NUMBER 811 • 22 AUGUST • UNFAIRNESS
When teachers and children have different perspectives, children may judge teachers' perspectives as not only wrong but unfair.
The teacher always wrote home to my parents that I would be a good student if I was 'better behaved' and my parents would get very angry, thinking that I created problems in school. But it seemed to me that everything I did got me in trouble. I would answer a question that a friend next to me asked and be kept after school for talking and the person who asked the question would not even be spoken to. I felt like I was always picked on. (Amelia's informant)
Children may recognize favoritism as a particular type of unfairness.
The teacher's niece was in Vivian's class. One day while out in the playground, Vivian had an ice pop. The teacher's niece went up to her and told her she wanted the ice pop. Vivian said no. The girl stood there a minute, then she pushed Vivian into a huge puddle. ...Vivian said she was drenched from head to toe and covered in mud. There was no way she could stay in school and a policeman had to drive her home from school since she lived so far. Vivian told me, 'I still remember that Evangeline, her name was Evangeline, and she didn't even get in trouble. ... She got away with everything because her aunt was the teacher.' (Maida's informant)
In the following story, Larry complains of a reverse sort of 'favoritism,' that directed towards troublemakers.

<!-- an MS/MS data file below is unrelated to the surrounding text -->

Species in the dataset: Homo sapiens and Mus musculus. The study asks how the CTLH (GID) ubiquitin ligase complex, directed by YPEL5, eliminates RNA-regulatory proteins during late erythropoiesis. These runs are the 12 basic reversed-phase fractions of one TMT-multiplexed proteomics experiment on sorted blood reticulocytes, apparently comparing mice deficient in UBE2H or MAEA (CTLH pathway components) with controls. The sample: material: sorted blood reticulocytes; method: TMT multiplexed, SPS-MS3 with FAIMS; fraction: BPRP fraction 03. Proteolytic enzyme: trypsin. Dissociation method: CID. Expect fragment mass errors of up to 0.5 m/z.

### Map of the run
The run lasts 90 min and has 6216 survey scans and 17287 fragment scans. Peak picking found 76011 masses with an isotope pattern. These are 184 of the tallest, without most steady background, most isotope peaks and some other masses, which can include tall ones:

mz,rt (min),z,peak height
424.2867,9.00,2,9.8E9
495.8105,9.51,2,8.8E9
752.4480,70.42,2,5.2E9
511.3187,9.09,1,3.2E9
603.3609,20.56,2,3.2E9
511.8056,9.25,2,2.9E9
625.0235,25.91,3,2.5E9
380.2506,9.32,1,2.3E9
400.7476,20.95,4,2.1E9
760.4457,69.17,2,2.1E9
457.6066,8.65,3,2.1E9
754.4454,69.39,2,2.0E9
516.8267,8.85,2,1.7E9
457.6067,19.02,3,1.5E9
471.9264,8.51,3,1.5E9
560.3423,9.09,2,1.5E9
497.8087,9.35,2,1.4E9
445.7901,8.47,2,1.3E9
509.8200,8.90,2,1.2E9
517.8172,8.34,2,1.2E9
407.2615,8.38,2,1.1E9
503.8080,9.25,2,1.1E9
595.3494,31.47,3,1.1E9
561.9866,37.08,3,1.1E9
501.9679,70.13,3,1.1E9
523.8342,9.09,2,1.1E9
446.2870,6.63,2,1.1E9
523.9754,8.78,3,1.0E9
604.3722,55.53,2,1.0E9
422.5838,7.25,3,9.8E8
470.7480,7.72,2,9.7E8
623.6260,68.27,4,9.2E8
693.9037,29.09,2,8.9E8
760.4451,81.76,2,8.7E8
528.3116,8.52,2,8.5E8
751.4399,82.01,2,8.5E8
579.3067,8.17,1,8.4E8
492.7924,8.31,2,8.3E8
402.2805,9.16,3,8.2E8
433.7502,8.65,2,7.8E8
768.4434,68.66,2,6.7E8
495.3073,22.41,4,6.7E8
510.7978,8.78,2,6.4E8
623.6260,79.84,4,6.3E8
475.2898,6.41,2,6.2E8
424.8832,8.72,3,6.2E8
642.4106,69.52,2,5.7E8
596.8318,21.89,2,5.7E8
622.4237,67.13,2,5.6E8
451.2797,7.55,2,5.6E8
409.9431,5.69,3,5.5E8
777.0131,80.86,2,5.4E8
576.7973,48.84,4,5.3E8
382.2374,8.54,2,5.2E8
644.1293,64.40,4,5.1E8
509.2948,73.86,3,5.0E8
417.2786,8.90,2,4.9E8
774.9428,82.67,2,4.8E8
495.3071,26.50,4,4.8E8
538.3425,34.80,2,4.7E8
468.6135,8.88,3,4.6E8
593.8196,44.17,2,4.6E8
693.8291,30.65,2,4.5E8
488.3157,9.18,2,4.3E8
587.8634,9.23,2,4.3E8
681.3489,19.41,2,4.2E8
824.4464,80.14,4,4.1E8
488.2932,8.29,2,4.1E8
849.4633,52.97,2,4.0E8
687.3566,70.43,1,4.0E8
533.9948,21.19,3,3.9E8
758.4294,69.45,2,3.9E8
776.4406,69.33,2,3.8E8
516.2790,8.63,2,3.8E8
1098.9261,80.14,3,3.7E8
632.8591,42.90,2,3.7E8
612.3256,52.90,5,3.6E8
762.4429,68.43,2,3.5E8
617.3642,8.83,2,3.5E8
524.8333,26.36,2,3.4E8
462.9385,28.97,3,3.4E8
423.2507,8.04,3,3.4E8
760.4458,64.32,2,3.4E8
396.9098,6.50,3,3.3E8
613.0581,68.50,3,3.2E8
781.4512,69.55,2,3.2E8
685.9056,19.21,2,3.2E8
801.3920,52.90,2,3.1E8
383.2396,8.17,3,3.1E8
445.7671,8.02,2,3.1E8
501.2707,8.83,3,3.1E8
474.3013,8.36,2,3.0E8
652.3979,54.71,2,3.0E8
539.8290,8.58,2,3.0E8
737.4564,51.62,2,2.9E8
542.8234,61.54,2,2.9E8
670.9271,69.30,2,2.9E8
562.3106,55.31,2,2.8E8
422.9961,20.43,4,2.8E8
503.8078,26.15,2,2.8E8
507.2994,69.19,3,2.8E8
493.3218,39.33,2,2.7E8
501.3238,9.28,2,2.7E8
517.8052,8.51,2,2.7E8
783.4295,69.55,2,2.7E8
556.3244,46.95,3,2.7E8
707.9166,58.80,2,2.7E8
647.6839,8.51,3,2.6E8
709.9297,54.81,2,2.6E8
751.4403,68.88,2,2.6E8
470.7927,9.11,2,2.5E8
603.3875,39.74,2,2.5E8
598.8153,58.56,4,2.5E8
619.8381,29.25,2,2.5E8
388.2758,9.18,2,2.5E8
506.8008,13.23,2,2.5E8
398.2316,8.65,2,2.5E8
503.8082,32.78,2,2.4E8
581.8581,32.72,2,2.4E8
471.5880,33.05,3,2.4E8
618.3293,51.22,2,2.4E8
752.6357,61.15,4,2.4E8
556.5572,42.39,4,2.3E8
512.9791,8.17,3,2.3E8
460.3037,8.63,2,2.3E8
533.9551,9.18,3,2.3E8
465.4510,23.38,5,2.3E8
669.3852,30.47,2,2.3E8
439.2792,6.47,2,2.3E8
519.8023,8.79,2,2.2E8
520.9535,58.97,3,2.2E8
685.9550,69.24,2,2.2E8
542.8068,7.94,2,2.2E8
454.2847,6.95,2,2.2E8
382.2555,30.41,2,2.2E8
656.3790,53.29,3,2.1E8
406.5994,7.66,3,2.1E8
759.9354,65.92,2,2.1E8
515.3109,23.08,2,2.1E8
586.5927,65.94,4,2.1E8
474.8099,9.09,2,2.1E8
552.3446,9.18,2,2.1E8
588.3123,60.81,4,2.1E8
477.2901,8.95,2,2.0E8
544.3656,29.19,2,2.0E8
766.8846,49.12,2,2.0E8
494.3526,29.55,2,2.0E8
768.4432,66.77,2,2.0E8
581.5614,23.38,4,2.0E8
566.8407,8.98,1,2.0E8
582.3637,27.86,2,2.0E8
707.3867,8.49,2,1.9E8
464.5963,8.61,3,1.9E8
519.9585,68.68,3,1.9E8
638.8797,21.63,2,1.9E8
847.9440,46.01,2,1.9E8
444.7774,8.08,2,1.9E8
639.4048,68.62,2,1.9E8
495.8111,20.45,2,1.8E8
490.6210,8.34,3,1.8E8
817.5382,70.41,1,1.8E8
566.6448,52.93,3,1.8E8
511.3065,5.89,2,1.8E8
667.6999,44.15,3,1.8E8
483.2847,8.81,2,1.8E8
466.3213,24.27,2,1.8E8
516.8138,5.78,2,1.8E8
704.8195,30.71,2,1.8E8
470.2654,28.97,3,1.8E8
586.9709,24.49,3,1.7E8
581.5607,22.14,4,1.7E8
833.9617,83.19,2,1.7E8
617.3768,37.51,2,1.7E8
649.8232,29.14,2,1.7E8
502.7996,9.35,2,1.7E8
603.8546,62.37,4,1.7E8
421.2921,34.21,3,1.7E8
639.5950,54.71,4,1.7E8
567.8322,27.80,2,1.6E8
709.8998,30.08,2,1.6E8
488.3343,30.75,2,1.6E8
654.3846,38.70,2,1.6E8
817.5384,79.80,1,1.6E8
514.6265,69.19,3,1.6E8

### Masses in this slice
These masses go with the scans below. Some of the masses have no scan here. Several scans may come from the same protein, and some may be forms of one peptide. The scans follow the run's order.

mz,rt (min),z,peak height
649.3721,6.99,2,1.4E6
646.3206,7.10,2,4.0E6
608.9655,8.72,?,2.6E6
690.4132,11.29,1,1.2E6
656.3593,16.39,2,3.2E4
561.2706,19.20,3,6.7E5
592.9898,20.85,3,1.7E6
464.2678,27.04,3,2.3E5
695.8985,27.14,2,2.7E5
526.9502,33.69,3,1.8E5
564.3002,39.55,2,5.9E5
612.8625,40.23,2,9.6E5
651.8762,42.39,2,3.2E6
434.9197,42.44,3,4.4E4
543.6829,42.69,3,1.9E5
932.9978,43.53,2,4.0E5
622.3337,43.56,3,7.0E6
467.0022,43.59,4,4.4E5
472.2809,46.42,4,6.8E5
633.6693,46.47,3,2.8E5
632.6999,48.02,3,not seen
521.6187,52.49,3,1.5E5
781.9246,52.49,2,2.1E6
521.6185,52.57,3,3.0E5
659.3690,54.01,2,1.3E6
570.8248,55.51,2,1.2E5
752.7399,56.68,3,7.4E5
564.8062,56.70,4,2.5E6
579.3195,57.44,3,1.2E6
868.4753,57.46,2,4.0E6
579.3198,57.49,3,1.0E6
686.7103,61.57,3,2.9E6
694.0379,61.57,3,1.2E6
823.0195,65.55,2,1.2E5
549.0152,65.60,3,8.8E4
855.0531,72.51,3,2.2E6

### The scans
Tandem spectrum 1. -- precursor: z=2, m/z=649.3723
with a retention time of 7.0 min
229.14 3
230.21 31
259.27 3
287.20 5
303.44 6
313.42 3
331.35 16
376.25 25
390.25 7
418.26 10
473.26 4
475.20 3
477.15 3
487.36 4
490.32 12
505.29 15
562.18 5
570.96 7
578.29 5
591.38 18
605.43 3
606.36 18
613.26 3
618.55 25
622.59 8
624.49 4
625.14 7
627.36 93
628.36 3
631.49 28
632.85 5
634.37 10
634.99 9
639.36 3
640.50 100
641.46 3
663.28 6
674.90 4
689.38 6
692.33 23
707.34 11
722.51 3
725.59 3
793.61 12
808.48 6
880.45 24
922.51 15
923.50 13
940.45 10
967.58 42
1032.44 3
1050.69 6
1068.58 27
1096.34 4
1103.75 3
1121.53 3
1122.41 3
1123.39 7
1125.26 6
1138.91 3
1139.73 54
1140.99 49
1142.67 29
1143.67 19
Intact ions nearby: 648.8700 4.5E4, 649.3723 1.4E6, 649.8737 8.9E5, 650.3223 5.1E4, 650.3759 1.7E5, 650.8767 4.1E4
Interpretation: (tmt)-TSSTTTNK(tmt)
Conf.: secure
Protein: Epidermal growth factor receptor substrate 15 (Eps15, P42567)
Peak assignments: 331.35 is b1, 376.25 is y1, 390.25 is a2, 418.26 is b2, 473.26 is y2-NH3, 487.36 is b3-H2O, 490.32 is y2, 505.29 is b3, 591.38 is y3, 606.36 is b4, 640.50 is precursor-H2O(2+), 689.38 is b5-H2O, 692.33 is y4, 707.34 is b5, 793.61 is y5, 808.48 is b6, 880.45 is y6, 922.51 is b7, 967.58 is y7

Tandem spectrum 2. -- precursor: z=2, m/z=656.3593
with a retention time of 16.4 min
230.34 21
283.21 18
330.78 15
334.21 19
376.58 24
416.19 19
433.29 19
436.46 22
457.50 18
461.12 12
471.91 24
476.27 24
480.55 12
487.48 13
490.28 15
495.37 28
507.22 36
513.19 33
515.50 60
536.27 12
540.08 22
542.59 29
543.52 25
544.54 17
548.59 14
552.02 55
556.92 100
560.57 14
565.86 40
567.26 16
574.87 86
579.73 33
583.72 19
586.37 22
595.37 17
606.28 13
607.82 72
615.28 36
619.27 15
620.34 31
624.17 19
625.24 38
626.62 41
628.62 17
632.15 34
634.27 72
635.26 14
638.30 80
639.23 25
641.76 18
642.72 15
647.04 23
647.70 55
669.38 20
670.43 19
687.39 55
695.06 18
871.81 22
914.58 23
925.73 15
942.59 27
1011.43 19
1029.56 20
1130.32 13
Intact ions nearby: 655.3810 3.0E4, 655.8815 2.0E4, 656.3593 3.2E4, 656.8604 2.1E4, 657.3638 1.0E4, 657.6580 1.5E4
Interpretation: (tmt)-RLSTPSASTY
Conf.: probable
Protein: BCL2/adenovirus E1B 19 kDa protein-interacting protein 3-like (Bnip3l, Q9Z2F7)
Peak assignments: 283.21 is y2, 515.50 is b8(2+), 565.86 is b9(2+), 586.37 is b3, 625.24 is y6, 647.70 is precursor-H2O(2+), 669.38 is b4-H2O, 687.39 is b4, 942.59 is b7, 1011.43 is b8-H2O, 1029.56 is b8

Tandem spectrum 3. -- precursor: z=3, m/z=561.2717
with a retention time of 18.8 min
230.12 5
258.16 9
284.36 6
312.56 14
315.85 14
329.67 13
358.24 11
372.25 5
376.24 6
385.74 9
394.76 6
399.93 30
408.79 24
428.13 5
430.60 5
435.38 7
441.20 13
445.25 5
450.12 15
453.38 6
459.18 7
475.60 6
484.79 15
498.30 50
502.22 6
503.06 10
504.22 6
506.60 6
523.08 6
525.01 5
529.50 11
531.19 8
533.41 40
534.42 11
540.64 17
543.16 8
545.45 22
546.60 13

Larry, a fifth-grader, told me, 'Mom says I have a good teacher, but I don't think so.' When I asked him why, his answer was, 'She doesn't spend enough time with the class. She spends too much time with the troublemakers. She just doesn't do what she should.' (Larry, Ramona's informant)
One strategy that teachers may use when some students 'misbehave' is to punish or deprive all students. From a teacher's perspective such a strategy may seem reasonable; from a child's perspective it may be deemed unfair.
Another hardship that I remember is from the year I was in fourth grade. We were having a Christmas party and the boys started to take the Nerds candy and shoot it through their straws across the room. The teacher finally saw it and got very angry. She yelled at the entire class and we weren't allowed to have Nerds in the classroom for the rest of the year. ... I didn't think this was fair because only certain people were doing it. Why should I be punished if I wasn't doing anything? (Ramona)
It may be very difficult for teachers to know whom to blame when blame is being distributed. For children, especially when as participants they have greater knowledge of what occurred, teachers' mistakes in assigning blame may be viewed as wrong and unfair as well as troubling and consequential.
Belinda recalls her experience with an unfair punishment that occurred when she was in the second grade. The students wrote out their spelling words each week. One of her words happened to be the word 'it.' While she was out of her seat, a boy changed her word into an inappropriate one. When she returned to her seat, she began to laugh at the sight of the word on her paper. This got the teacher's attention. When the teacher saw her paper, she immediately thought the girl was to blame. Without asking any questions, she hit the girl with a ruler. (Belinda, Ruby's informant)
Waksler, F. C., (1996) The Little Trials of Childhood and Children's Strategies for Dealing with Them. London: The Falmer Press. Pp 162-163